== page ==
The highest concentration of dioxins was found in a toy purchased in Germany. It was also the only sample that exceeded Germany’s legislative limit for brominated dioxins. “But it does not mean that other toys can be considered safe. The German limit does not include all the toxic brominated dioxin congeners. As brominated dioxins are in recycled products as impurities accompanying brominated flame retardants, it would be faster to prevent their further spread by tightening the limits for PBDEs in wastes to a level of 50 mg/kg, which would insure elimination of dioxins from recycled plastics. This is the only way how to avoid toxic recycling,” said Manuel Fernandez, Chemicals Policy Officer in BUND/Friends of the Earth Germany.
“Building a non-toxic environment for children is the absolute health and economic priority of today,” said Genon Jensen, Executive Director of the Health and Environment Alliance (HEAL). “That’s why a circular economy has to contribute to health prevention, meaning hazardous substances have to be taken out of the loop and at the same time no derogation on health standards should be allowed for recycled materials.”
“Chlorinated dioxins released decades ago in the Seveso disaster and Agent Orange have caused severe public health impacts that still continue today. Brominated dioxins are as toxic as their chlorinated cousins and they clearly should not be present in any consumer product, and especially not in children’s products,” said Joe DiGangi, Senior Science and Technical Advisor of IPEN.
Advocates stress that the loophole in the current legislation is not only bad for Europe, it is bad for the developing world as well. Europe now sends 15 – 50% of its e-waste either illegally or as used electronics, with hazardous levels of brominated flame retardants, to less developed countries in Asia and Africa, where it continues to persist and contaminate in the form of recycled plastics.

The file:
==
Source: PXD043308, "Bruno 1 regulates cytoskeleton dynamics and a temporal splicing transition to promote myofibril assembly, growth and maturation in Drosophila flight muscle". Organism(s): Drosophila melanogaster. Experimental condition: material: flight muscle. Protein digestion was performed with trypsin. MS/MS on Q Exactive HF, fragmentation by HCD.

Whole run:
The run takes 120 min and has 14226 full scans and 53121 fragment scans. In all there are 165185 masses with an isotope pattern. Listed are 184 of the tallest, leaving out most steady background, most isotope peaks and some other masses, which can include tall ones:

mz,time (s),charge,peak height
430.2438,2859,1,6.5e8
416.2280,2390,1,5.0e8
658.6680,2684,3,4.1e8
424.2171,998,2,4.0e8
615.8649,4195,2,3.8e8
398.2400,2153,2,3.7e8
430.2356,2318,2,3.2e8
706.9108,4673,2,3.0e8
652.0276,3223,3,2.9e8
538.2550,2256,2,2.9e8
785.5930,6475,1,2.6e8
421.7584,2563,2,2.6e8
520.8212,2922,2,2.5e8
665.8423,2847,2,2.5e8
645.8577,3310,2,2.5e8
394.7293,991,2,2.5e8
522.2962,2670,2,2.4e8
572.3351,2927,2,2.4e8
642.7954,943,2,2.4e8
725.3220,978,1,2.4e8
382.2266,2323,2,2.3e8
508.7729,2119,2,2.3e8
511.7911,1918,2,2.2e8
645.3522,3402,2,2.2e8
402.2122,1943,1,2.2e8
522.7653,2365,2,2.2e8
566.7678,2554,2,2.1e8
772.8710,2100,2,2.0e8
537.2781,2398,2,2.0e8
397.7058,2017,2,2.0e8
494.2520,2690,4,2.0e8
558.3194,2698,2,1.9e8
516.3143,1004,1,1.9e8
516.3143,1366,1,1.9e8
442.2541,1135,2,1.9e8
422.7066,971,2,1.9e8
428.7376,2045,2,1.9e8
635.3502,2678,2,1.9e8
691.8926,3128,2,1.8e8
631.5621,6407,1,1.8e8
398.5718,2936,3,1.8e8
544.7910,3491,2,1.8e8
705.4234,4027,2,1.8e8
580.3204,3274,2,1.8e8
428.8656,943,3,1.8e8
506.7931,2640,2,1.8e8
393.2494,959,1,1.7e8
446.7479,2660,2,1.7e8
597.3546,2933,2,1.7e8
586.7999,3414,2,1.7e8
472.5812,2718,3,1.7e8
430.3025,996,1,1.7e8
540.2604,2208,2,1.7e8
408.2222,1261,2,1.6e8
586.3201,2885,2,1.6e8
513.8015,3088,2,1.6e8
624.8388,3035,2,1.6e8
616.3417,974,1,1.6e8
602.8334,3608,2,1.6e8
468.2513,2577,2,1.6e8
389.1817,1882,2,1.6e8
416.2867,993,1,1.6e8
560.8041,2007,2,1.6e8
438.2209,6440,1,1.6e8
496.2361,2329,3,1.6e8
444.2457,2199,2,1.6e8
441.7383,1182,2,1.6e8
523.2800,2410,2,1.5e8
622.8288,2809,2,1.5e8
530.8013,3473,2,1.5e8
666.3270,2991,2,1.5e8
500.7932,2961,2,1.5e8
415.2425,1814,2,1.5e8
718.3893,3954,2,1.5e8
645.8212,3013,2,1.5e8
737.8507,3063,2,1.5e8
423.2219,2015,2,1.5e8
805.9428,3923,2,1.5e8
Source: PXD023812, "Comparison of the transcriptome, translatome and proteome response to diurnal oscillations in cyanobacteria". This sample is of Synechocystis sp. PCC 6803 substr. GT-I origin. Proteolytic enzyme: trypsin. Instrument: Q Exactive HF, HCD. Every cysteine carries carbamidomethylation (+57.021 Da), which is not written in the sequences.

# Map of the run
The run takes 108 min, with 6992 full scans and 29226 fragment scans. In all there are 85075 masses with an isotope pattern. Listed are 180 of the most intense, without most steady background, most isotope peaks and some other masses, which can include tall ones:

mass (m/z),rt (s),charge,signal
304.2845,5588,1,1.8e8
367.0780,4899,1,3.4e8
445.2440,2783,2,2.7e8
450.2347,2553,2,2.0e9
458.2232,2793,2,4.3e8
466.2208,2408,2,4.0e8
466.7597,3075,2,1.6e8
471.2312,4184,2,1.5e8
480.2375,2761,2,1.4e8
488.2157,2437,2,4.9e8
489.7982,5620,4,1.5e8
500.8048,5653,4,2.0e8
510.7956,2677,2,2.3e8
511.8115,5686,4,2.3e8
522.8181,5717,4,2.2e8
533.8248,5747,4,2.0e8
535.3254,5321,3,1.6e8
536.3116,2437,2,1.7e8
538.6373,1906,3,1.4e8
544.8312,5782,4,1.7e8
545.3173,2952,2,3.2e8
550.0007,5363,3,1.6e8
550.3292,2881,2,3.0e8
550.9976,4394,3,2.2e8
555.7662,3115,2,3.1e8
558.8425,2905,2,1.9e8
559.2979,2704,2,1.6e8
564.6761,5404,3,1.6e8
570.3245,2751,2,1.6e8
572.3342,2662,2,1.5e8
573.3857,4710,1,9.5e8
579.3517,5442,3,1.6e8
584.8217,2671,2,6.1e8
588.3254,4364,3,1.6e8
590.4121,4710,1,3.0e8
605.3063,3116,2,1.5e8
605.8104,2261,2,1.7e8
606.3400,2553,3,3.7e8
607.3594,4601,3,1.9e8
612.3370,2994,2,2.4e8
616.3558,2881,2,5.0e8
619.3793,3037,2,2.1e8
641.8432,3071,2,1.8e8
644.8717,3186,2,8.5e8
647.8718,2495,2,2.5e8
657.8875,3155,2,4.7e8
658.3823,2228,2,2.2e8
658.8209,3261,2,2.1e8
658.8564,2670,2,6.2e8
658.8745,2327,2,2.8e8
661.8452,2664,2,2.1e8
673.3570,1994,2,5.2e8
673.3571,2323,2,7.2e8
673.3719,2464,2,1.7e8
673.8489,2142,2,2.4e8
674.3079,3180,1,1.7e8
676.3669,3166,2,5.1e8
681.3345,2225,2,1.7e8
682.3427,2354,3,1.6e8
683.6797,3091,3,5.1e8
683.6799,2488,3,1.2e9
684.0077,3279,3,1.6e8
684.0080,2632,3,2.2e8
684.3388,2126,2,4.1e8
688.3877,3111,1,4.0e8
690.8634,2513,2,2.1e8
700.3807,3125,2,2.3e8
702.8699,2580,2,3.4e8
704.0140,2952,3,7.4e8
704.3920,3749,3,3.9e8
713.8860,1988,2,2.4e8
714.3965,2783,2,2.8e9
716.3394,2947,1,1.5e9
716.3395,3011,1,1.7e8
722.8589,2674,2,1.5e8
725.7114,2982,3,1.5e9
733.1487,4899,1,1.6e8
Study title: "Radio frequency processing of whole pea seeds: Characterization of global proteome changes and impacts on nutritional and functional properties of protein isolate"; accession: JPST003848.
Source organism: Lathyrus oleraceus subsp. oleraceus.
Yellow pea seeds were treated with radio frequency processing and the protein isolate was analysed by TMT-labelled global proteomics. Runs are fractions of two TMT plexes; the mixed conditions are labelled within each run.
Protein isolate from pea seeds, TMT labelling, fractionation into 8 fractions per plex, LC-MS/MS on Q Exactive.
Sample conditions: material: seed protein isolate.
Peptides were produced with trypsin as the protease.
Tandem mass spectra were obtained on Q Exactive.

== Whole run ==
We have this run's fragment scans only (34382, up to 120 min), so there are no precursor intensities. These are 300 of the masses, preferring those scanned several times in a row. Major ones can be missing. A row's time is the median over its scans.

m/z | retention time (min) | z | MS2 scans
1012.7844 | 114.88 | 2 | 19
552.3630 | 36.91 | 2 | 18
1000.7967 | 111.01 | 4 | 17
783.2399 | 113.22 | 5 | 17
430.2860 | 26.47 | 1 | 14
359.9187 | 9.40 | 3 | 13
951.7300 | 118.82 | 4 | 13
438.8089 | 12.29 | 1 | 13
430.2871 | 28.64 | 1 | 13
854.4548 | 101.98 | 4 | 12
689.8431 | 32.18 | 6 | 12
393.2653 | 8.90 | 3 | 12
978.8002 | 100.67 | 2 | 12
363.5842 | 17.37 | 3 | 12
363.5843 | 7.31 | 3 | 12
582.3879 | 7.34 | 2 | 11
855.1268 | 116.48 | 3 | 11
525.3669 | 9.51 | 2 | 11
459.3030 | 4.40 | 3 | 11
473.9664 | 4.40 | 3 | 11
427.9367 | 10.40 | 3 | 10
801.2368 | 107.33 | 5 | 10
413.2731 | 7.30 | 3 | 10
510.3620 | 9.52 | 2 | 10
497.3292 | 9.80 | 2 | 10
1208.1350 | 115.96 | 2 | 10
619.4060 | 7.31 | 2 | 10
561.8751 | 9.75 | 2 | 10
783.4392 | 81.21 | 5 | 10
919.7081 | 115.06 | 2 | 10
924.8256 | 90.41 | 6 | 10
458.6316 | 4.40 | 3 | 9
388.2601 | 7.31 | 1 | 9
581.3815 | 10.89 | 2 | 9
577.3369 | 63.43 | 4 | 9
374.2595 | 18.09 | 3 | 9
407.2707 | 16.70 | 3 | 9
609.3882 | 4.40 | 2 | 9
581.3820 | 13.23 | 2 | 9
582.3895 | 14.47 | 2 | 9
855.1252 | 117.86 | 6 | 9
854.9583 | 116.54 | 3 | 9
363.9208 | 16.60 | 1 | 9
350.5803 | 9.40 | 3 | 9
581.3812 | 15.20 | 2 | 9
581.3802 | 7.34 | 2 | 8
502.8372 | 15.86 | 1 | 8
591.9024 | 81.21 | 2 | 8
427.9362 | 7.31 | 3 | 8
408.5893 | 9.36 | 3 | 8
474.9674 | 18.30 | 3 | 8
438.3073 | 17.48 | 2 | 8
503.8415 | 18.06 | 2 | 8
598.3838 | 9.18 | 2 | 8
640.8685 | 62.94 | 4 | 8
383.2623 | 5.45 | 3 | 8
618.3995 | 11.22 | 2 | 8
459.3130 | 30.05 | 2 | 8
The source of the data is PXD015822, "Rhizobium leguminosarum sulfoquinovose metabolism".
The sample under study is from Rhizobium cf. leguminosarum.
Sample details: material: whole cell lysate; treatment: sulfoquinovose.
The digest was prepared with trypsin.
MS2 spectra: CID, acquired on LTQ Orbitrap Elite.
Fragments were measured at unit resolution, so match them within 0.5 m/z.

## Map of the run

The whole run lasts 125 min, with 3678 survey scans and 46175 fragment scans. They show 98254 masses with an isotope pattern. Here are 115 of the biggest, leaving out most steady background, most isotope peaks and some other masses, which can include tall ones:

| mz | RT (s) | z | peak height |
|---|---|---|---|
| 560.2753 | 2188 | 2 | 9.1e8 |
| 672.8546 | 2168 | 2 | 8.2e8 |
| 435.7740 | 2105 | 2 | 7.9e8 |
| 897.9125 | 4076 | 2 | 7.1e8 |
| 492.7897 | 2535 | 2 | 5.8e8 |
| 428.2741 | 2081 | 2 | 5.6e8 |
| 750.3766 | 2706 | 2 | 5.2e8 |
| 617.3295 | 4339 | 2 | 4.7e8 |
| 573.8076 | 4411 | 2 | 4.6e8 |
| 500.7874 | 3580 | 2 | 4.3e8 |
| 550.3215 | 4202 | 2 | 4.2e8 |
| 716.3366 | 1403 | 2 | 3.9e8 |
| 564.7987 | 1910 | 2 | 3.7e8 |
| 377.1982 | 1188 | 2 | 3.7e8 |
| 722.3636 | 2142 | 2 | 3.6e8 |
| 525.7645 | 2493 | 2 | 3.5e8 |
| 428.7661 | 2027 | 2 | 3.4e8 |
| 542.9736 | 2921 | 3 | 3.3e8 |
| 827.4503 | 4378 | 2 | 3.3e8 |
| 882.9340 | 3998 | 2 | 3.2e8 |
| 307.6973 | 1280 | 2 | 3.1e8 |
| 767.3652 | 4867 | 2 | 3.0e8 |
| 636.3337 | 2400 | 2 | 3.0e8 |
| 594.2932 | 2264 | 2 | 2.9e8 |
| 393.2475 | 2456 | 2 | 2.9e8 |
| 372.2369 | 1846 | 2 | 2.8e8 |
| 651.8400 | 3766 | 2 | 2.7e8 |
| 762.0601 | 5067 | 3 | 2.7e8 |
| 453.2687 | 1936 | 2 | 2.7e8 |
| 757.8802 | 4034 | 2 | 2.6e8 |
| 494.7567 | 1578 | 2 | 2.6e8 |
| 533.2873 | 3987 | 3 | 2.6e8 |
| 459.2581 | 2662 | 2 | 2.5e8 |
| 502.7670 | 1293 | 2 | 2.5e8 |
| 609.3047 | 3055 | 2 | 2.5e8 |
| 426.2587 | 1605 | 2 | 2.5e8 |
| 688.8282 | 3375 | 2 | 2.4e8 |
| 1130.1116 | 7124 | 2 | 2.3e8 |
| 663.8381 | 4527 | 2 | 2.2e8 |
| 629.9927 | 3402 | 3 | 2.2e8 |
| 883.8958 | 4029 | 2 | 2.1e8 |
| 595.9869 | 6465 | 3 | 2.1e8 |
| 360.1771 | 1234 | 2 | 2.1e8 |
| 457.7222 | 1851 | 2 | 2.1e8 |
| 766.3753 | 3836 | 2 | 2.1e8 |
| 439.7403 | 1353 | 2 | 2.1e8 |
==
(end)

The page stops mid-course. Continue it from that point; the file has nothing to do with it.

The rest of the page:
The research on the Toxic Soup: Dioxins in Plastic Toys study was conducted by Arnika, IPEN, BUND and HEAL. Samples were collected in the following UN regions and countries: Czechia, France, Germany, and Portugal (European Union), Argentina (GRULAC), India (Asia Pacific Region) and Nigeria (African region) during the years 2017 and 2018.
Des déchets toxiques dans les plastiques recyclés
Deux études réalisées par des ONG européennes alertent sur la présence de substances toxiques à des niveaux élevés dans des biens de consommation fabriqués à partir de plastique recyclé
Des retardateurs de flamme bromés et des dioxines bromés ont été retrouvés dans jouets pour enfants, fabriqués à partir de déchets électroniques recyclés.
Une nouvelle étude intitulée « Soupe toxique : des dioxines dans des jouets en plastique »montre des niveaux inquiétants de dioxines bromées (PBDD/Fs) très toxiques dans huit jouets et une pince à cheveux en plastique, fabriqués à partir de déchets électroniques recyclés.
L’étude a été réalisée par les associations Arnika, International POPs Elimination Network (IPEN), Bund für Umwelt und Naturschutz Deutschland (BUND) et The Health and Environment Alliance (HEAL).
Les objets analysés qui ont été achetés dans sept pays, dont la France, présentaient des niveaux de dioxines comparables à ceux mis en évidence par des études antérieures dans des cendres d’incinérateurs ou d’autres déchets industriels.